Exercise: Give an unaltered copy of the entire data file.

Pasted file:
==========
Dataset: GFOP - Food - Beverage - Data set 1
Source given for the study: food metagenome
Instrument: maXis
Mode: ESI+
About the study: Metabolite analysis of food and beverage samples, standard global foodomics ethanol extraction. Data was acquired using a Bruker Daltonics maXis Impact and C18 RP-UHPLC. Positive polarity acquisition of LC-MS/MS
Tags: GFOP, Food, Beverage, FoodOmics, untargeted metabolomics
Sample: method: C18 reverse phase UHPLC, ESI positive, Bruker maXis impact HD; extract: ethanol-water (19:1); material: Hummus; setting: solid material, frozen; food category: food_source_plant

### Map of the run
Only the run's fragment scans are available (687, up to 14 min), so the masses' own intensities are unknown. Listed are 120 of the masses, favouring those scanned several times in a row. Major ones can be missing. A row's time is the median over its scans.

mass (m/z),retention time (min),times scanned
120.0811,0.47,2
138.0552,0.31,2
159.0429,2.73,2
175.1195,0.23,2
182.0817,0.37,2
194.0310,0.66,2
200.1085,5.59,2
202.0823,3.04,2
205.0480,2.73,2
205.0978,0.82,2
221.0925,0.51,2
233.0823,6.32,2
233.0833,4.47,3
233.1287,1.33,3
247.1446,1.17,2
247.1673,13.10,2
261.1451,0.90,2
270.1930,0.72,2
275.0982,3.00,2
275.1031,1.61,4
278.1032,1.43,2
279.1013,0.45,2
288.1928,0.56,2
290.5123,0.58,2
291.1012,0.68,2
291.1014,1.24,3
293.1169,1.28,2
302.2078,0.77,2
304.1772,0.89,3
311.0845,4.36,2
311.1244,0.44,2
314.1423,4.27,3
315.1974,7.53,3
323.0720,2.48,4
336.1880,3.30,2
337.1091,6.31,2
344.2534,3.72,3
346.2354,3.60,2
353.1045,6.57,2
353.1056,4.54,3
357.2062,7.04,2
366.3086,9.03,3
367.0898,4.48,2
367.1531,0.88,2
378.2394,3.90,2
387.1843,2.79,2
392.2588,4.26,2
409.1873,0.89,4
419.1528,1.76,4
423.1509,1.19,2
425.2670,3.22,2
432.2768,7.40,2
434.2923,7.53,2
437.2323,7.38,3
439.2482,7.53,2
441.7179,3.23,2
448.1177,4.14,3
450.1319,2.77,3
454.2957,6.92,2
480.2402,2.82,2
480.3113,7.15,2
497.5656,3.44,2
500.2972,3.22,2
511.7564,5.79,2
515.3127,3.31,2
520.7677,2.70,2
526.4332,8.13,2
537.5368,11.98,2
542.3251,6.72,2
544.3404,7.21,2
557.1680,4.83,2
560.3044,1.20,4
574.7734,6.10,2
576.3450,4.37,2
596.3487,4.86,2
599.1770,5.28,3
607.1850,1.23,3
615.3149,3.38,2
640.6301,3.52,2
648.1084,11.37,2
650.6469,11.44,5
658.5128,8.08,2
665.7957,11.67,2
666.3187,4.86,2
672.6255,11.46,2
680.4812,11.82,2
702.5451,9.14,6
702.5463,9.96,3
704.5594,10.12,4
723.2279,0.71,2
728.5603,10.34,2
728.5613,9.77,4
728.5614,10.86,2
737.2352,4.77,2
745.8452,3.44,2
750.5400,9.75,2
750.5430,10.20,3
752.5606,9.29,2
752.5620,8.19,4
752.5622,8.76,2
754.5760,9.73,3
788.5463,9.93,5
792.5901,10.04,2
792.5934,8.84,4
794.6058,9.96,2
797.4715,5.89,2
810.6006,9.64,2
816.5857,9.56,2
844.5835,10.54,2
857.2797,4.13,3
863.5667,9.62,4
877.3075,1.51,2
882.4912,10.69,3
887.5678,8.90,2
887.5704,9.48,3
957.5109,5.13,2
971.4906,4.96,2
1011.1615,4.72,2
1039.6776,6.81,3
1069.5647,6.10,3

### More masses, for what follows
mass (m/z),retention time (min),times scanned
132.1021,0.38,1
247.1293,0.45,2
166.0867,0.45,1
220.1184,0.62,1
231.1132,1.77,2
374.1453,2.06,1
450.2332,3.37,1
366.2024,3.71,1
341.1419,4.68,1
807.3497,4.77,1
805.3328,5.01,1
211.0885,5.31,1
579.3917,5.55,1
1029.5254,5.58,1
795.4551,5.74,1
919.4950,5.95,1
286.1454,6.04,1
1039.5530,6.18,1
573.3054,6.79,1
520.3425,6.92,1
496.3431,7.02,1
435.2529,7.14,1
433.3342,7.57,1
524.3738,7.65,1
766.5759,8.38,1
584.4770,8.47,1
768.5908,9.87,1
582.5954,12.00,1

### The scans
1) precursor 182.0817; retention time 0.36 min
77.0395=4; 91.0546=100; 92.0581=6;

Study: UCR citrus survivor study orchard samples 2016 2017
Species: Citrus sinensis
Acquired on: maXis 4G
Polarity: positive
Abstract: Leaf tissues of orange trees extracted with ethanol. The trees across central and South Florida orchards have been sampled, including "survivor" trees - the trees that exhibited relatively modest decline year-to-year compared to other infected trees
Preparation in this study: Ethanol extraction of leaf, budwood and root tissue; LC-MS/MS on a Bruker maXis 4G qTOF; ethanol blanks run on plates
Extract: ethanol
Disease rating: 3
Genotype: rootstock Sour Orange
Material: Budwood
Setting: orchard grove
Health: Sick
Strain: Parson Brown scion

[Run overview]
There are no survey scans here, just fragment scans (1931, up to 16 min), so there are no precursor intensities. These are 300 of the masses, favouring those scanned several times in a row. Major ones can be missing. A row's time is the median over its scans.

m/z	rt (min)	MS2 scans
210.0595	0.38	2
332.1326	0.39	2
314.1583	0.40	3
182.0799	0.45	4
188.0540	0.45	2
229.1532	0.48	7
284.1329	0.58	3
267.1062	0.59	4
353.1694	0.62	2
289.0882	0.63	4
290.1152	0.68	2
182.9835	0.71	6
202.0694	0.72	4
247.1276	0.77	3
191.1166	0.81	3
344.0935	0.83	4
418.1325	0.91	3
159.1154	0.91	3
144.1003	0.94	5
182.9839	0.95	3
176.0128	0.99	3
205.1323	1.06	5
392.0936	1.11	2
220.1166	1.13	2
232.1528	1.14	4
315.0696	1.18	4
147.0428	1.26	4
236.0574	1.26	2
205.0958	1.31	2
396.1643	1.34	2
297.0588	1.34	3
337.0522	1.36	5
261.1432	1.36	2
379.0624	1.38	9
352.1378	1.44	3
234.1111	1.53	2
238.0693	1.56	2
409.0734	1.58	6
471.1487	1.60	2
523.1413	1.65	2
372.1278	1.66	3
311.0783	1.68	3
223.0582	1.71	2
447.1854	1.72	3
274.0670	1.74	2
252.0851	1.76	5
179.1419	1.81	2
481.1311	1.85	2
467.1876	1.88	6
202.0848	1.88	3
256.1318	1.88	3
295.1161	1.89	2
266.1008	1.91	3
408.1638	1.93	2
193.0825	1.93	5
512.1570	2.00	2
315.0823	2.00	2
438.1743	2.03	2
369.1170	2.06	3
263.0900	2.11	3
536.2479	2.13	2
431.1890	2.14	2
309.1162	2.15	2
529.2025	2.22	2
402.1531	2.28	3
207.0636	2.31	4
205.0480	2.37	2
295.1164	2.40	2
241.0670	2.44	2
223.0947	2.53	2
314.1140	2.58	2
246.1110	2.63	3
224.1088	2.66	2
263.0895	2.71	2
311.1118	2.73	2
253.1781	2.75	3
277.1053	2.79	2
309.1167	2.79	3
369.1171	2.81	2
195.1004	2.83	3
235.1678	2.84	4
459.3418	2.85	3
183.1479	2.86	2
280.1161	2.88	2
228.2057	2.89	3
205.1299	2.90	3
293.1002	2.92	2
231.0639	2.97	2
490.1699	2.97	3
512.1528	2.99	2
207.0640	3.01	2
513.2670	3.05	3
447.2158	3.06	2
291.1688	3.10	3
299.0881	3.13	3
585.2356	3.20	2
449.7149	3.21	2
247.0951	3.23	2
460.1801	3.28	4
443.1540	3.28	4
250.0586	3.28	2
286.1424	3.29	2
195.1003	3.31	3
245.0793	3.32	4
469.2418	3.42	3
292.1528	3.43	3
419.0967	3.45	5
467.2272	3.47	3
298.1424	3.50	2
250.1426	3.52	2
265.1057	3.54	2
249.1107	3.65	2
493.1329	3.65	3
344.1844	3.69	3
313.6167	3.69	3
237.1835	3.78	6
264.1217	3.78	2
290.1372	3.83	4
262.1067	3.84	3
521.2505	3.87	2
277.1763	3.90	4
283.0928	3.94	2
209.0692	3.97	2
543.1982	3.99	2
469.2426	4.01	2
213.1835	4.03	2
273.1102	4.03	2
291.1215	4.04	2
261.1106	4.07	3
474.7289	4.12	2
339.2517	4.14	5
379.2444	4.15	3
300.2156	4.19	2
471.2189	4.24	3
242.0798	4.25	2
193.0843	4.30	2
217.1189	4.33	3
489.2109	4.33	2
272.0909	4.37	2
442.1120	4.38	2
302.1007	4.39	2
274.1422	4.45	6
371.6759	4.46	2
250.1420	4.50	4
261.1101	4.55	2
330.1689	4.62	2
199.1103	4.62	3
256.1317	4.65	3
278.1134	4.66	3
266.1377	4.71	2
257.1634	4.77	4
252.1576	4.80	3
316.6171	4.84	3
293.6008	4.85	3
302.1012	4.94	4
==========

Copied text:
Dataset: GFOP - Food - Beverage - Data set 1
Source given for the study: food metagenome
Instrument: maXis
Mode: ESI+
About the study: Metabolite analysis of food and beverage samples, standard global foodomics ethanol extraction. Data was acquired using a Bruker Daltonics maXis Impact and C18 RP-UHPLC. Positive polarity acquisition of LC-MS/MS
Tags: GFOP, Food, Beverage, FoodOmics, untargeted metabolomics
Sample: method: C18 reverse phase UHPLC, ESI positive, Bruker maXis impact HD; extract: ethanol-water (19:1); material: Hummus; setting: solid material, frozen; food category: food_source_plant

### Map of the run
Only the run's fragment scans are available (687, up to 14 min), so the masses' own intensities are unknown. Listed are 120 of the masses, favouring those scanned several times in a row. Major ones can be missing. A row's time is the median over its scans.

mass (m/z),retention time (min),times scanned
120.0811,0.47,2
138.0552,0.31,2
159.0429,2.73,2
175.1195,0.23,2
182.0817,0.37,2
194.0310,0.66,2
200.1085,5.59,2
202.0823,3.04,2
205.0480,2.73,2
205.0978,0.82,2
221.0925,0.51,2
233.0823,6.32,2
233.0833,4.47,3
233.1287,1.33,3
247.1446,1.17,2
247.1673,13.10,2
261.1451,0.90,2
270.1930,0.72,2
275.0982,3.00,2
275.1031,1.61,4
278.1032,1.43,2
279.1013,0.45,2
288.1928,0.56,2
290.5123,0.58,2
291.1012,0.68,2
291.1014,1.24,3
293.1169,1.28,2
302.2078,0.77,2
304.1772,0.89,3
311.0845,4.36,2
311.1244,0.44,2
314.1423,4.27,3
315.1974,7.53,3
323.0720,2.48,4
336.1880,3.30,2
337.1091,6.31,2
344.2534,3.72,3
346.2354,3.60,2
353.1045,6.57,2
353.1056,4.54,3
357.2062,7.04,2
366.3086,9.03,3
367.0898,4.48,2
367.1531,0.88,2
378.2394,3.90,2
387.1843,2.79,2
392.2588,4.26,2
409.1873,0.89,4
419.1528,1.76,4
423.1509,1.19,2
425.2670,3.22,2
432.2768,7.40,2
434.2923,7.53,2
437.2323,7.38,3
439.2482,7.53,2
441.7179,3.23,2
448.1177,4.14,3
450.1319,2.77,3
454.2957,6.92,2
480.2402,2.82,2
480.3113,7.15,2
497.5656,3.44,2
500.2972,3.22,2
511.7564,5.79,2
515.3127,3.31,2
520.7677,2.70,2
526.4332,8.13,2
537.5368,11.98,2
542.3251,6.72,2
544.3404,7.21,2
557.1680,4.83,2
560.3044,1.20,4
574.7734,6.10,2
576.3450,4.37,2
596.3487,4.86,2
599.1770,5.28,3
607.1850,1.23,3
615.3149,3.38,2
640.6301,3.52,2
648.1084,11.37,2
650.6469,11.44,5
658.5128,8.08,2
665.7957,11.67,2
666.3187,4.86,2
672.6255,11.46,2
680.4812,11.82,2
702.5451,9.14,6
702.5463,9.96,3
704.5594,10.12,4
723.2279,0.71,2
728.5603,10.34,2
728.5613,9.77,4
728.5614,10.86,2
737.2352,4.77,2
745.8452,3.44,2
750.5400,9.75,2
750.5430,10.20,3
752.5606,9.29,2
752.5620,8.19,4
752.5622,8.76,2
754.5760,9.73,3
788.5463,9.93,5
792.5901,10.04,2
792.5934,8.84,4
794.6058,9.96,2
797.4715,5.89,2
810.6006,9.64,2
816.5857,9.56,2
844.5835,10.54,2
857.2797,4.13,3
863.5667,9.62,4
877.3075,1.51,2
882.4912,10.69,3
887.5678,8.90,2
887.5704,9.48,3
957.5109,5.13,2
971.4906,4.96,2
1011.1615,4.72,2
1039.6776,6.81,3
1069.5647,6.10,3

### More masses, for what follows
mass (m/z),retention time (min),times scanned
132.1021,0.38,1
247.1293,0.45,2
166.0867,0.45,1
220.1184,0.62,1
231.1132,1.77,2
374.1453,2.06,1
450.2332,3.37,1
366.2024,3.71,1
341.1419,4.68,1
807.3497,4.77,1
805.3328,5.01,1
211.0885,5.31,1
579.3917,5.55,1
1029.5254,5.58,1
795.4551,5.74,1
919.4950,5.95,1
286.1454,6.04,1
1039.5530,6.18,1
573.3054,6.79,1
520.3425,6.92,1
496.3431,7.02,1
435.2529,7.14,1
433.3342,7.57,1
524.3738,7.65,1
766.5759,8.38,1
584.4770,8.47,1
768.5908,9.87,1
582.5954,12.00,1

### The scans
1) precursor 182.0817; retention time 0.36 min
77.0395=4; 91.0546=100; 92.0581=6;

Study: UCR citrus survivor study orchard samples 2016 2017
Species: Citrus sinensis
Acquired on: maXis 4G
Polarity: positive
Abstract: Leaf tissues of orange trees extracted with ethanol. The trees across central and South Florida orchards have been sampled, including "survivor" trees - the trees that exhibited relatively modest decline year-to-year compared to other infected trees
Preparation in this study: Ethanol extraction of leaf, budwood and root tissue; LC-MS/MS on a Bruker maXis 4G qTOF; ethanol blanks run on plates
Extract: ethanol
Disease rating: 3
Genotype: rootstock Sour Orange
Material: Budwood
Setting: orchard grove
Health: Sick
Strain: Parson Brown scion

[Run overview]
There are no survey scans here, just fragment scans (1931, up to 16 min), so there are no precursor intensities. These are 300 of the masses, favouring those scanned several times in a row. Major ones can be missing. A row's time is the median over its scans.

m/z	rt (min)	MS2 scans
210.0595	0.38	2
332.1326	0.39	2
314.1583	0.40	3
182.0799	0.45	4
188.0540	0.45	2
229.1532	0.48	7
284.1329	0.58	3
267.1062	0.59	4
353.1694	0.62	2
289.0882	0.63	4
290.1152	0.68	2
182.9835	0.71	6
202.0694	0.72	4
247.1276	0.77	3
191.1166	0.81	3
344.0935	0.83	4
418.1325	0.91	3
159.1154	0.91	3
144.1003	0.94	5
182.9839	0.95	3
176.0128	0.99	3
205.1323	1.06	5
392.0936	1.11	2
220.1166	1.13	2
232.1528	1.14	4
315.0696	1.18	4
147.0428	1.26	4
236.0574	1.26	2
205.0958	1.31	2
396.1643	1.34	2
297.0588	1.34	3
337.0522	1.36	5
261.1432	1.36	2
379.0624	1.38	9
352.1378	1.44	3
234.1111	1.53	2
238.0693	1.56	2
409.0734	1.58	6
471.1487	1.60	2
523.1413	1.65	2
372.1278	1.66	3
311.0783	1.68	3
223.0582	1.71	2
447.1854	1.72	3
274.0670	1.74	2
252.0851	1.76	5
179.1419	1.81	2
481.1311	1.85	2
467.1876	1.88	6
202.0848	1.88	3
256.1318	1.88	3
295.1161	1.89	2
266.1008	1.91	3
408.1638	1.93	2
193.0825	1.93	5
512.1570	2.00	2
315.0823	2.00	2
438.1743	2.03	2
369.1170	2.06	3
263.0900	2.11	3
536.2479	2.13	2
431.1890	2.14	2
309.1162	2.15	2
529.2025	2.22	2
402.1531	2.28	3
207.0636	2.31	4
205.0480	2.37	2
295.1164	2.40	2
241.0670	2.44	2
223.0947	2.53	2
314.1140	2.58	2
246.1110	2.63	3
224.1088	2.66	2
263.0895	2.71	2
311.1118	2.73	2
253.1781	2.75	3
277.1053	2.79	2
309.1167	2.79	3
369.1171	2.81	2
195.1004	2.83	3
235.1678	2.84	4
459.3418	2.85	3
183.1479	2.86	2
280.1161	2.88	2
228.2057	2.89	3
205.1299	2.90	3
293.1002	2.92	2
231.0639	2.97	2
490.1699	2.97	3
512.1528	2.99	2
207.0640	3.01	2
513.2670	3.05	3
447.2158	3.06	2
291.1688	3.10	3
299.0881	3.13	3
585.2356	3.20	2
449.7149	3.21	2
247.0951	3.23	2
460.1801	3.28	4
443.1540	3.28	4
250.0586	3.28	2
286.1424	3.29	2
195.1003	3.31	3
245.0793	3.32	4
469.2418	3.42	3
292.1528	3.43	3
419.0967	3.45	5
467.2272	3.47	3
298.1424	3.50	2
250.1426	3.52	2
265.1057	3.54	2
249.1107	3.65	2
493.1329	3.65	3
344.1844	3.69	3
313.6167	3.69	3
237.1835	3.78	6
264.1217	3.78	2
290.1372	3.83	4
262.1067	3.84	3
521.2505	3.87	2
277.1763	3.90	4
283.0928	3.94	2
209.0692	3.97	2
543.1982	3.99	2
469.2426	4.01	2
213.1835	4.03	2
273.1102	4.03	2
291.1215	4.04	2
261.1106	4.07	3
474.7289	4.12	2
339.2517	4.14	5
379.2444	4.15	3
300.2156	4.19	2
471.2189	4.24	3
242.0798	4.25	2
193.0843	4.30	2
217.1189	4.33	3
489.2109	4.33	2
272.0909	4.37	2
442.1120	4.38	2
302.1007	4.39	2
274.1422	4.45	6
371.6759	4.46	2
250.1420	4.50	4
261.1101	4.55	2
330.1689	4.62	2
199.1103	4.62	3
256.1317	4.65	3
278.1134	4.66	3
266.1377	4.71	2
257.1634	4.77	4
252.1576	4.80	3
316.6171	4.84	3
293.6008	4.85	3
302.1012	4.94	4